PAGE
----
The longtime CEO of Teladoc discusses the company's deal with Amazon and providing telehealth services via Alexa in this first part of a three-part article series.
First of three parts
Jason Gorevic has been CEO of Teladoc Health ($TDOC) since 2009, so he oversaw the company before it went public in 2015 and well before the COVID-19 pandemic fueled a large increase in telehealth use. The company’s stock price soared to above $290 per share in February 2021 as telehealth finally caught on, but it has fallen sharply since. Today it was trading at $68.85 per share.
In a recent interview with Managed Healthcare Executive® Managing Editor Peter Wehrwein, Gorevic discussed a wide range of issues, including the company’s deal with Amazon to provide telehealth services through Amazon’s smartspeaker technology, Alexa; its ambitions to increase per-participant revenues by 27-fold by providing “whole person virtual care”; and whether Teladoc is a threat to primary care and bricks-and-mortar healthcare system.
Before Teladoc, Gorevic had considerable experience working for insurers. He started his healthcare career at Oxford Health Plans where, according to his LinkedIn page, Gorevic “designed, built and managed a first-of-its-kind telephone medical advice service staffed by registered rurses to ensure appropriate utilization of health care resources.”
Note: This transcript has been edited for clarity.
Let’s talk about the recent news that where you are working with Amazon and have become the telehealth service available through Alexa. Do you have any you have any projections or expectations on the use of Teladoc through Alexa. And I'm curious whether you foresee this as being a major line of business for you, whether you are contracting with new providers to support that service. How big a deal is this?
Well, we're excited about the partnership with Amazon around Alexa. But it's not the first of our innovation areas that improves access to care. We have a partnership with Microsoft, where we partner with them for those provider clients especially to use the Microsoft platforms to build in our technology into their workflows. We partner with Telefónica in Brazil and in Spain in order to bring access to care through their mobile devices. And now, of course, we're partnering with Amazon to bring care to consumers who choose to use voice-activated devices in their homes. Our mission has always been to provide better, easier, more convenient access to high quality care, and this is a great example of doing that.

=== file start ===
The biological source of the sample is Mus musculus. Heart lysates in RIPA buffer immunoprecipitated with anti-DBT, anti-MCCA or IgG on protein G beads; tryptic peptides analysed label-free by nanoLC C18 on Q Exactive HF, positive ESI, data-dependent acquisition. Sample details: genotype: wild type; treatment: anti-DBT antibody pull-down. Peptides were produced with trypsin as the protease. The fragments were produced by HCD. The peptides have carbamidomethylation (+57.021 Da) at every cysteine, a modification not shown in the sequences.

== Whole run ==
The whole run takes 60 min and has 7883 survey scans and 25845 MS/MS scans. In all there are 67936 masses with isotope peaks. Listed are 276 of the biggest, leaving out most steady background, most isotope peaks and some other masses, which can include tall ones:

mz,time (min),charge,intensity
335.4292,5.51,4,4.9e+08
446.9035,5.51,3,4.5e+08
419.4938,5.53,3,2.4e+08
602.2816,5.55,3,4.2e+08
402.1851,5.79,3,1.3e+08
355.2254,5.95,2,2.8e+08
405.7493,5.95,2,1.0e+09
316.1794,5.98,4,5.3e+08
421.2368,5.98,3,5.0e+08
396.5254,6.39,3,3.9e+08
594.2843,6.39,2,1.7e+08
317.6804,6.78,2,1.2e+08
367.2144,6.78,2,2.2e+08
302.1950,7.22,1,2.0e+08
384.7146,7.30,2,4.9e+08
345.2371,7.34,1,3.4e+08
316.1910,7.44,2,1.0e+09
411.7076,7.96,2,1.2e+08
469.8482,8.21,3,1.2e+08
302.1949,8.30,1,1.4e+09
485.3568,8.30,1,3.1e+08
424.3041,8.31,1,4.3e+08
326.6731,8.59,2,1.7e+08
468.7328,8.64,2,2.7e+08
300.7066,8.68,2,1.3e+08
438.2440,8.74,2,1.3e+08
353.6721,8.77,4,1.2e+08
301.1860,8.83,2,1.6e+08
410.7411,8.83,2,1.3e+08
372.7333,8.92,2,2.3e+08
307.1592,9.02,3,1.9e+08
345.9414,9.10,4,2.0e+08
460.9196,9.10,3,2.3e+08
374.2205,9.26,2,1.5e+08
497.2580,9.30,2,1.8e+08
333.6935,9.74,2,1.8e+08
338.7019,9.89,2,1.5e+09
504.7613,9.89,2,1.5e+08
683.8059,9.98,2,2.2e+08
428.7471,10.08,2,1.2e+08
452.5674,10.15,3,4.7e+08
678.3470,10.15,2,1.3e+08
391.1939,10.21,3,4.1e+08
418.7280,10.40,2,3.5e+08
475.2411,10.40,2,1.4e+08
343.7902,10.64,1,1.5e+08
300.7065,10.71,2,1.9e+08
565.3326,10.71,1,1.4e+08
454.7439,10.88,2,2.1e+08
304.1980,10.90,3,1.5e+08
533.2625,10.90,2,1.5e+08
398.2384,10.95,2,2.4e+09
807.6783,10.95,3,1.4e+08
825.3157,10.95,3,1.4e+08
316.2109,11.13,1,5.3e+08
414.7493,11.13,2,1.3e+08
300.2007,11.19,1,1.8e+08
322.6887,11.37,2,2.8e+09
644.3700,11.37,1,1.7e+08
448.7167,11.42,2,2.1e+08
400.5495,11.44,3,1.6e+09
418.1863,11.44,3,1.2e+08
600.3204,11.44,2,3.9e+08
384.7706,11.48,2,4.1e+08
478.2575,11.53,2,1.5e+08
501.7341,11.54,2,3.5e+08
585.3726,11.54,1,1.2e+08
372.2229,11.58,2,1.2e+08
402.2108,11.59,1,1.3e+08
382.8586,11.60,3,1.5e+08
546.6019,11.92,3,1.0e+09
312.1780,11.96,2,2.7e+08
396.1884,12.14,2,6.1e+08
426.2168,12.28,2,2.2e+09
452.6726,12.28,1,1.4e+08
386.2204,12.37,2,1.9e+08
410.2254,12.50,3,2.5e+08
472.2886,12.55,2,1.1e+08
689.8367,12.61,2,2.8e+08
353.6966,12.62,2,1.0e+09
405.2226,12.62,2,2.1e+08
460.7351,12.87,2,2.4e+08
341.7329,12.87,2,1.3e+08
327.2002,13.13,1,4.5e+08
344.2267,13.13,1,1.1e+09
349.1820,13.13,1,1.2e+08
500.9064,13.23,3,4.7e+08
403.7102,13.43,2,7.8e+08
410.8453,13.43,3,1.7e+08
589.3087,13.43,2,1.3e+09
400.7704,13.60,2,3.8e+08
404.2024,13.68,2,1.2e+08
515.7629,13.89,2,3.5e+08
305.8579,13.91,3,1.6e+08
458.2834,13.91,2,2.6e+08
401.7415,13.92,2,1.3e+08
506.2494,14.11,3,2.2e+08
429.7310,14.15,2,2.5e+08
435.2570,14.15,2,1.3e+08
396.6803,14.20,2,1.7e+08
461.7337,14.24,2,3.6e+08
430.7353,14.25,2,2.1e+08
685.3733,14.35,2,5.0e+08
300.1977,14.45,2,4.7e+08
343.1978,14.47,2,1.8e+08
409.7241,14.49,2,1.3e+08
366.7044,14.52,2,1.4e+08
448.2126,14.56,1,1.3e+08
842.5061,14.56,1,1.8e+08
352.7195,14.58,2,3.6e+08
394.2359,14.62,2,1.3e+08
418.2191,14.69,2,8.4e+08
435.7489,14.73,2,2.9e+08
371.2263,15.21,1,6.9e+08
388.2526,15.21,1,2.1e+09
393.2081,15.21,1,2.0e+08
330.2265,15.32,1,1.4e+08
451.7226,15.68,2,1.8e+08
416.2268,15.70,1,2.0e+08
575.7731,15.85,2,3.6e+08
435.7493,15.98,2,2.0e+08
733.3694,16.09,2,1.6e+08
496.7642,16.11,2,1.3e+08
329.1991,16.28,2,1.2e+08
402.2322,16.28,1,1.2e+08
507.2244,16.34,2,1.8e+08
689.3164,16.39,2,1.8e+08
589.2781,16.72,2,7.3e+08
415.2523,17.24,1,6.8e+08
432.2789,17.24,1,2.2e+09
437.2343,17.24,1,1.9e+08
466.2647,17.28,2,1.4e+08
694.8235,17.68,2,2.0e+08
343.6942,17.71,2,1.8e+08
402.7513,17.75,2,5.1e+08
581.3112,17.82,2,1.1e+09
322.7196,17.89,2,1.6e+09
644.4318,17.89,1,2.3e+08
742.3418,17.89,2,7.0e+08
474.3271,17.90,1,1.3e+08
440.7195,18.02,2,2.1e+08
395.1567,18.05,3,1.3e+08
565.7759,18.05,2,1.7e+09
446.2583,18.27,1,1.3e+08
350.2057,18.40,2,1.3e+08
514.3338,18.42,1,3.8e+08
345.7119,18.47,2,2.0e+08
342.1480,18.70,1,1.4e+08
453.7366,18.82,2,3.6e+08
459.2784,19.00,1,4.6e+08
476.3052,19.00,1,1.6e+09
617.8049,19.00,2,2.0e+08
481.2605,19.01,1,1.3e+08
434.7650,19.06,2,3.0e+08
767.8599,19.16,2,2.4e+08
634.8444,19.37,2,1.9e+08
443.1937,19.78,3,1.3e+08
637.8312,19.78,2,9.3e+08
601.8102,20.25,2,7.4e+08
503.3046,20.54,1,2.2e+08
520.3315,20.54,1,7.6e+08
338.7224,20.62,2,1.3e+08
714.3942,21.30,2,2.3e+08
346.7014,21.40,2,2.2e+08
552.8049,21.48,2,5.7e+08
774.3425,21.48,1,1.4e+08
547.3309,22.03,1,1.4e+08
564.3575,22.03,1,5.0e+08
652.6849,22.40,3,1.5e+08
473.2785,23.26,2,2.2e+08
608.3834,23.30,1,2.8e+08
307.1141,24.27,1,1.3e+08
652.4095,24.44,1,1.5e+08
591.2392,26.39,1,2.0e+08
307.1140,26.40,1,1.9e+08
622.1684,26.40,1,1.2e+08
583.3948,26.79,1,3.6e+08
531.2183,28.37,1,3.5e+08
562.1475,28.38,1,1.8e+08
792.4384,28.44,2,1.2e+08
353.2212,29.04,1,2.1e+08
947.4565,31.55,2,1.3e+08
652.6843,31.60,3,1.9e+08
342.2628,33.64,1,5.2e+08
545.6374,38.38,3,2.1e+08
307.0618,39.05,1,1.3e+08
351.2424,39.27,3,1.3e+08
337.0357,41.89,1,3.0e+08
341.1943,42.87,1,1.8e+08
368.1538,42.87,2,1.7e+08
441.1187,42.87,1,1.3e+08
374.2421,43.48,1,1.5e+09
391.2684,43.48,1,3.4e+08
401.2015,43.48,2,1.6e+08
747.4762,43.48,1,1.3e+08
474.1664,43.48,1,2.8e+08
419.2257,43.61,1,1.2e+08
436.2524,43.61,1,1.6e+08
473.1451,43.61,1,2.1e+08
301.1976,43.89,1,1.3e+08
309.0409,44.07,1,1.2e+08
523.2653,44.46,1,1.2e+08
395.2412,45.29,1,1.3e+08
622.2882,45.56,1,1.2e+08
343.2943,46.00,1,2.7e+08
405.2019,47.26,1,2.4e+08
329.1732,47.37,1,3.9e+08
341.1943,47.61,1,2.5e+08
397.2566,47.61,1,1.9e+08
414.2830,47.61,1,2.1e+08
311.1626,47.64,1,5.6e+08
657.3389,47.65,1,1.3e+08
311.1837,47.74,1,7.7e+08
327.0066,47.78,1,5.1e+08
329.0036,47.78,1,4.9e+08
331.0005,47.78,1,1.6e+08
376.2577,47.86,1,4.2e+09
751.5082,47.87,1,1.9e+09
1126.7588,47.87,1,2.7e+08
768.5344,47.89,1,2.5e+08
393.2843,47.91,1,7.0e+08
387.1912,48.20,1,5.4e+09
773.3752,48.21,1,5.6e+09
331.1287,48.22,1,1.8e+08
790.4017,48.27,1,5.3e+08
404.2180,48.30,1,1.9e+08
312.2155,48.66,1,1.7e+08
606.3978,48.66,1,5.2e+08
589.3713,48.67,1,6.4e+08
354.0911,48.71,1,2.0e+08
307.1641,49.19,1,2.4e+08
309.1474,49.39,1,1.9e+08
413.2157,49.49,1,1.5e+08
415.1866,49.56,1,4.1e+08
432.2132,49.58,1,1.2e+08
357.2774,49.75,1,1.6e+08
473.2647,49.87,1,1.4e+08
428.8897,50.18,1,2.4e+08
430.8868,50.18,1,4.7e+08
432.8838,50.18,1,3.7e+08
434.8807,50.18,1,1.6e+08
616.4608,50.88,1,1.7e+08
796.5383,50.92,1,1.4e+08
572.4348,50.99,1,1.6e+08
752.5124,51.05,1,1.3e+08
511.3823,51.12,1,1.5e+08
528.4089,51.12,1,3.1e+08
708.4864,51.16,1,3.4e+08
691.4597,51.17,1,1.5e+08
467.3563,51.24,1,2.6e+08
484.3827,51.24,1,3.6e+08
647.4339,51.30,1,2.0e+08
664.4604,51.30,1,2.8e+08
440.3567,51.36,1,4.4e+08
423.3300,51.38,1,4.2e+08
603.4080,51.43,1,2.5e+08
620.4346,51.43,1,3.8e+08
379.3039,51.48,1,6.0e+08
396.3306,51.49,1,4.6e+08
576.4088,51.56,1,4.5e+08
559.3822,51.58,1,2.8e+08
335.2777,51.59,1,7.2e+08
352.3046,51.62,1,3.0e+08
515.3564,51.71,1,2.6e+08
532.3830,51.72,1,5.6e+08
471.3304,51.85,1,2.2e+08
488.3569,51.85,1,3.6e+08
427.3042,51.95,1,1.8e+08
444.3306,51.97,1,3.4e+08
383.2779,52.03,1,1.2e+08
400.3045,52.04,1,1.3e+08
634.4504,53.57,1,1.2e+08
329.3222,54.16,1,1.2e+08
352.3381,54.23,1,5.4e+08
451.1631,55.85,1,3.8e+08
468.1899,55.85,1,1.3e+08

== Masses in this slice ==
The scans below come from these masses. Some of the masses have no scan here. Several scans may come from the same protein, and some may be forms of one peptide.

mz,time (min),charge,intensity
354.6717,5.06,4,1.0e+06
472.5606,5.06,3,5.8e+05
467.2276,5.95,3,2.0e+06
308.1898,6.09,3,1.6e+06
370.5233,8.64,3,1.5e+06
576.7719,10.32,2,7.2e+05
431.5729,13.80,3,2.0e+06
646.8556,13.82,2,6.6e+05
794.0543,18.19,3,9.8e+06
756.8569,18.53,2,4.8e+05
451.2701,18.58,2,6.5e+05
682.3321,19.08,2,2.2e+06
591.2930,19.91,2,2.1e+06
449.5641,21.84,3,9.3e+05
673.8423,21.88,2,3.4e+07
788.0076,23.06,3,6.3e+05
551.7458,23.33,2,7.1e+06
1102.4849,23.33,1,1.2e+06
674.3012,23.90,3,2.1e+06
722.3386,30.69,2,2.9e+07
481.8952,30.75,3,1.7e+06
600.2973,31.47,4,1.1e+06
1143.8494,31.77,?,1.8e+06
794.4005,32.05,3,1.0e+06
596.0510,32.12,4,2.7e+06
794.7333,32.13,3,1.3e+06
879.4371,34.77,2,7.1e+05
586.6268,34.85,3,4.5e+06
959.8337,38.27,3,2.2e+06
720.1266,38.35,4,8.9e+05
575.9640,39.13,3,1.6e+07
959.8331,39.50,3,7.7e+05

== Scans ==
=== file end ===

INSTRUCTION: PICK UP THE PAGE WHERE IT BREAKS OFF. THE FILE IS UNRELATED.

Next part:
We haven't released any projections around the volume that we expect through it. And of course, insofar as it's a partnership, it requires both parties to come together to decide to do that. So I won't even make any promises about whether we'll do that in the future.
What I can say is that, I think it's an indication, given Amazon’s scale, of their confidence in us. And really, I think there's only one player who could really handle that kind of scale and deliver the kind of quality and reliability that we do.
Even if you can't get into projections and revenues and so on, have you had to ramp up the number of physicians and other sorts of providers in anticipation of [use of Teladoc services] through Alexa? Have you had add either employees or contractors?
You know, we do a lot of capacity planning, and obviously, with the recent omicron wave of COVID-19, we saw a tremendous spike, and so we added capacity for that. So we feel good about where we are. We don't feel like we have to make significant investments in order to handle the Amazon volume, and, of course, we always adjust and continue to date our forecasts for volume.
I listened to an interview you did a few weeks ago where you mentioned that you that big tech’s track record in health care was rather unimpressive. I don't have the exact quote. But basically you said it just hasn't made as big a dent as perhaps people expected. I think you referenced Google in particular. Given that you're now working with Amazon, might Amazon be an exception to that rule?
Big tech does what big tech does well. Google provides great navigation and search. Amazon provides great convenience and immediate access to goods and services. Apple builds great devices. Microsoft builds great communication and workflow tools.
And so I think big tech contributes the most when they stick to their focus of what they do really well, just like we stick to our focus of doing what we do well, which is delivering great healthcare in a high quality, easy-to-access environment that takes care of the whole person. So I think you'll continue to see partnerships where we leverage the respective assets and capabilities of the two organizations in order to bring a better experience to the consumer.
I think what I what I also generally say is that healthcare isn't a part-time job. It’s complicated. It's a complicated system. It is a multistakeholder environment. And it takes people who focus on healthcare all the time in order to navigate and make that work as well as possible for the consumer and the provider.
Not to dwell on Amazon too much, but are you in discussions with Amazon about its healthcare initiative, Amazon Care? Might you partner with Amazon Care some sort of way?
We haven't discussed anything like that publicly. And, obviously, I can't go beyond what we've said publicly. We're focused on the Alexa rollout. We'll continue to expand features and capabilities of that and see where it goes.